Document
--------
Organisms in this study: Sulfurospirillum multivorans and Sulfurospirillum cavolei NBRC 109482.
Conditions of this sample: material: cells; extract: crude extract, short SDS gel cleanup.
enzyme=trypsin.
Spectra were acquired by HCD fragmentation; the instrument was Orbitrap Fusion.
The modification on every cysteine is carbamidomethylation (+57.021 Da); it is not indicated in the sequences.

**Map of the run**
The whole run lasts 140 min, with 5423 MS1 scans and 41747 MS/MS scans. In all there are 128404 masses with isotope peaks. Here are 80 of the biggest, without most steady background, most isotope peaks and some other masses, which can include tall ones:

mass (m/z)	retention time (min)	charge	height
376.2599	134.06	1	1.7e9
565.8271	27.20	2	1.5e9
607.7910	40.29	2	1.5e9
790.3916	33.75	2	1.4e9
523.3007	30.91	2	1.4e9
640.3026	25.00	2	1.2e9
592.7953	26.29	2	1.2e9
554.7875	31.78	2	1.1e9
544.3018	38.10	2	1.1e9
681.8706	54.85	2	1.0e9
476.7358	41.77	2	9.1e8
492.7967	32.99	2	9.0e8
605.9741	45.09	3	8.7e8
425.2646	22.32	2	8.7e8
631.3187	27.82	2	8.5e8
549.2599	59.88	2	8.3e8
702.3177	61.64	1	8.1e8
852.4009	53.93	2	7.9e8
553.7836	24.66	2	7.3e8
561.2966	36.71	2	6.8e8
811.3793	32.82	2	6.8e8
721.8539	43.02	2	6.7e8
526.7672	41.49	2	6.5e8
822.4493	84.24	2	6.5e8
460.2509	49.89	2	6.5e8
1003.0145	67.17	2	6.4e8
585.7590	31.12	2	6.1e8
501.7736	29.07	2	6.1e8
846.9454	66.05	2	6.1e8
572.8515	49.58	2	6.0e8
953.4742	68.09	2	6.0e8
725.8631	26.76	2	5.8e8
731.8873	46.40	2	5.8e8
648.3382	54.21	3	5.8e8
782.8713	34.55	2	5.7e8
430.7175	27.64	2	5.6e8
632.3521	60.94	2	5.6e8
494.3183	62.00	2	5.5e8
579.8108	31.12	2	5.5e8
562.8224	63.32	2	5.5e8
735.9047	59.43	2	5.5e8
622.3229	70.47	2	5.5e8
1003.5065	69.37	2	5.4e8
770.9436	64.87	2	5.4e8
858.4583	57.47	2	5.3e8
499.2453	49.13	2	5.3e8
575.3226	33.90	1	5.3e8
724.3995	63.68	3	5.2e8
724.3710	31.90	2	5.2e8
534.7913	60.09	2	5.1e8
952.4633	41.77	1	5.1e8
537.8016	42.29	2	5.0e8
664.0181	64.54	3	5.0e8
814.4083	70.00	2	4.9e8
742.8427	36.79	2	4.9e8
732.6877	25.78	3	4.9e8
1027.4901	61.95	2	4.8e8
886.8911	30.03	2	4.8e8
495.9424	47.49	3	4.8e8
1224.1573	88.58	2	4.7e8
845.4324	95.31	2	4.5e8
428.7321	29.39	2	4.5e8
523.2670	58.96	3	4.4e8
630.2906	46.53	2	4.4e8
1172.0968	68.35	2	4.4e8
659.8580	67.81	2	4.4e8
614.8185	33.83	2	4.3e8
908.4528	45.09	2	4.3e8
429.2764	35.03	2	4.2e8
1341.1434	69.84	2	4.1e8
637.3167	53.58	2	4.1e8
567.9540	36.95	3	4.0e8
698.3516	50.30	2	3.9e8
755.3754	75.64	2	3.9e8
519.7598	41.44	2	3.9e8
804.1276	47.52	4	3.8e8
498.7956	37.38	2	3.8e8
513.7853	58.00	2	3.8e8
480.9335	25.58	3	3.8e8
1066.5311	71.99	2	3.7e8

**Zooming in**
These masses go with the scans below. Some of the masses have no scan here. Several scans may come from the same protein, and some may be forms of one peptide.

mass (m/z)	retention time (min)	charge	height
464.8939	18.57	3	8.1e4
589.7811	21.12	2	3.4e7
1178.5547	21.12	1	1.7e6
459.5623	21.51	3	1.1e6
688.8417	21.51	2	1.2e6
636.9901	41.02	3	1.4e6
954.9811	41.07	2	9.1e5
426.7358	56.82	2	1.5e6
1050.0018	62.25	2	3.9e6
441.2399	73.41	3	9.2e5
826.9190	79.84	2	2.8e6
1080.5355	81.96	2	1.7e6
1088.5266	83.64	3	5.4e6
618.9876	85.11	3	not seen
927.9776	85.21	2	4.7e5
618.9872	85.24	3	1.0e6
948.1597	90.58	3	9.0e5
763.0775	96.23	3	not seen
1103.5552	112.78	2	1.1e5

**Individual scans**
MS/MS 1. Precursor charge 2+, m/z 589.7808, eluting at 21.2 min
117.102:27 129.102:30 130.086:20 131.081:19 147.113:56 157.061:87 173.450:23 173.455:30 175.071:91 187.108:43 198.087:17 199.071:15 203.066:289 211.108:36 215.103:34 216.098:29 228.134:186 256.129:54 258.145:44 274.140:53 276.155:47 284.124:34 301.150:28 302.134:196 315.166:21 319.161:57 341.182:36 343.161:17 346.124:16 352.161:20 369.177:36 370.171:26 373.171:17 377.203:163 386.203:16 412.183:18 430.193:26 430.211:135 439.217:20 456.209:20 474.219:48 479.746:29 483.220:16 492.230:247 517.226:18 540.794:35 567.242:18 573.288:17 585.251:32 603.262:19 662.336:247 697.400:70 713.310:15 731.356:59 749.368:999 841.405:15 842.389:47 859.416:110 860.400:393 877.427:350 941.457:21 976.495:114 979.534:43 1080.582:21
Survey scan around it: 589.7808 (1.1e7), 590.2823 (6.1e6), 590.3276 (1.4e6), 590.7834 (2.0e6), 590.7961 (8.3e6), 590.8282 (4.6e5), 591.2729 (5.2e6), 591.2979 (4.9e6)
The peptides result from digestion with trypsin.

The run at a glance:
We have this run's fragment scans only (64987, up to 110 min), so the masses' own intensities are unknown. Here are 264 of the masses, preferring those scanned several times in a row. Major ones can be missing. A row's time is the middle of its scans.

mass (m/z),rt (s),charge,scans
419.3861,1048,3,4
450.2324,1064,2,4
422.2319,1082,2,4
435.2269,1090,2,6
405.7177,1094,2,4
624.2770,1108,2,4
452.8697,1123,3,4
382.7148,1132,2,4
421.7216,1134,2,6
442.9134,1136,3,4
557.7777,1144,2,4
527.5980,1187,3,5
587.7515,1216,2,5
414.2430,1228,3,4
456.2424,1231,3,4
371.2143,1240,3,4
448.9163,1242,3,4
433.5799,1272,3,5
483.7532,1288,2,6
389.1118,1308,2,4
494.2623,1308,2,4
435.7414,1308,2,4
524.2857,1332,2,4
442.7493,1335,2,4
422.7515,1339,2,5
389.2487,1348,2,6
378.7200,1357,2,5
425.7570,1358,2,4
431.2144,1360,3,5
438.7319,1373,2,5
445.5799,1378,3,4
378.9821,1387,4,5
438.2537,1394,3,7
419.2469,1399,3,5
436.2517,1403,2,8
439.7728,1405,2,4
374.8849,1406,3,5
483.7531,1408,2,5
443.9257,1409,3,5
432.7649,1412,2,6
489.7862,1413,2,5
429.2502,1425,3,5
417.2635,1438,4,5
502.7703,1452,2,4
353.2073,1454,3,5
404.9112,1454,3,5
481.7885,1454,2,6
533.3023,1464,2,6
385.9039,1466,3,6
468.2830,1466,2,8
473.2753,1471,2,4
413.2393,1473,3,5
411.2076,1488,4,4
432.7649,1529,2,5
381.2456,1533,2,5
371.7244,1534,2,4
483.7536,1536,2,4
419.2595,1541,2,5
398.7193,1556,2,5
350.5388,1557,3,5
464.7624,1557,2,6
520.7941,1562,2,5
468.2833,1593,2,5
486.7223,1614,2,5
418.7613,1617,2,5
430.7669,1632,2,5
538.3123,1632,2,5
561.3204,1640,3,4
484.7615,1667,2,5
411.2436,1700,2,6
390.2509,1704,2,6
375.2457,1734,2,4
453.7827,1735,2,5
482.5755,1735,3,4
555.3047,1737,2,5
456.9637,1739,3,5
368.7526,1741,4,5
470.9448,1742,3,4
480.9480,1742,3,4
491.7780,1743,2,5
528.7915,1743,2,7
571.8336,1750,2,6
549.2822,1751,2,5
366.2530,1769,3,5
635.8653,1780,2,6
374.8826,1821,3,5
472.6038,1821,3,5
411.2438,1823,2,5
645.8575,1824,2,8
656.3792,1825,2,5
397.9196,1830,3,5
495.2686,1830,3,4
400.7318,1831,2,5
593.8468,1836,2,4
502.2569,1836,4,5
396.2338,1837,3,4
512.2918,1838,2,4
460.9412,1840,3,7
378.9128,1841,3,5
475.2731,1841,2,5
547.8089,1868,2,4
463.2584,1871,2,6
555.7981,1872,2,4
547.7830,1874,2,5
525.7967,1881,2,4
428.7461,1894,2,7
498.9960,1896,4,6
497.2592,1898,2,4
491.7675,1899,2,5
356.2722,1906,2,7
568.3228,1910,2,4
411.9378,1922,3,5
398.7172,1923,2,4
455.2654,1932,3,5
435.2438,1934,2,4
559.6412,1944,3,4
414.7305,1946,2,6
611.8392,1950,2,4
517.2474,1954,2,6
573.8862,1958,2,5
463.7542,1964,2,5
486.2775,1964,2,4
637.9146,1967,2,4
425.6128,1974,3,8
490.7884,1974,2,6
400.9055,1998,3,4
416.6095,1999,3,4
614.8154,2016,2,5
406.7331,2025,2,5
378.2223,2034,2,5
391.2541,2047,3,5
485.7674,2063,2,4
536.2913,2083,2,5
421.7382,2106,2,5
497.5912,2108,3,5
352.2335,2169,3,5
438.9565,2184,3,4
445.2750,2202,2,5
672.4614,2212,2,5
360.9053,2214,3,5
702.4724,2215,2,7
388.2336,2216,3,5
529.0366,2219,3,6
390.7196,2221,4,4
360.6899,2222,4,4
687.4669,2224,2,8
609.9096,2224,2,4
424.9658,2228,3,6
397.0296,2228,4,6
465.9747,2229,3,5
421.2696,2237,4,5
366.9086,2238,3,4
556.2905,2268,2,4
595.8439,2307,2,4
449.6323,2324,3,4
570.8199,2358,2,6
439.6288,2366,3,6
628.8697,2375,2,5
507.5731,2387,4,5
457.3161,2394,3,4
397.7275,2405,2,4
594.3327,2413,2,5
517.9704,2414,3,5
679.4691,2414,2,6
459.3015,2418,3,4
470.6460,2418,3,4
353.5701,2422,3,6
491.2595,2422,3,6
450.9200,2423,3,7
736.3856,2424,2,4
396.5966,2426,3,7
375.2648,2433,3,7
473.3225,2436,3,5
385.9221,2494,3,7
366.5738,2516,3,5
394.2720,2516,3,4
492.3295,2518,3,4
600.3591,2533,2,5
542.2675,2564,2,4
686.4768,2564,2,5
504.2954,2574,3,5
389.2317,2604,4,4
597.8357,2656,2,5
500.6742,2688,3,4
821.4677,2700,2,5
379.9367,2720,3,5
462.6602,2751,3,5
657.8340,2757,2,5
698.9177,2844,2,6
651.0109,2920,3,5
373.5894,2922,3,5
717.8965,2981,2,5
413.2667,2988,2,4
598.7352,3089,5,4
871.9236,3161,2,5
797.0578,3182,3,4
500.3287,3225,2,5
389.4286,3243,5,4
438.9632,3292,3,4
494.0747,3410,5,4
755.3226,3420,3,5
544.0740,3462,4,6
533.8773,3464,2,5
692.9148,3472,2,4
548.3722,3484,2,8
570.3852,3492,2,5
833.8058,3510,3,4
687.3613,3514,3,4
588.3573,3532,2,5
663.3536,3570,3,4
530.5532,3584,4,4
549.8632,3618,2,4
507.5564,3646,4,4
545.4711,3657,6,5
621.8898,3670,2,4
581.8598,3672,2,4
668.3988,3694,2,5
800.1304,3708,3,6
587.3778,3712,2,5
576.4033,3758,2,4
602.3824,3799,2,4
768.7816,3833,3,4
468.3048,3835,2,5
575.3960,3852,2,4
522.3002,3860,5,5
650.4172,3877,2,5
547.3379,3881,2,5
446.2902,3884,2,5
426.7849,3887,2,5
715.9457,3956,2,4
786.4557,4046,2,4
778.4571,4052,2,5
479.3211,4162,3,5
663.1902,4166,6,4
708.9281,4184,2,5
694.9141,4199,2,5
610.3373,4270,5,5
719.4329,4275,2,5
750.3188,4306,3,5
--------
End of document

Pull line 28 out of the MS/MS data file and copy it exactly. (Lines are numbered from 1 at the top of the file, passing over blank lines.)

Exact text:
561.2966	36.71	2	6.8e8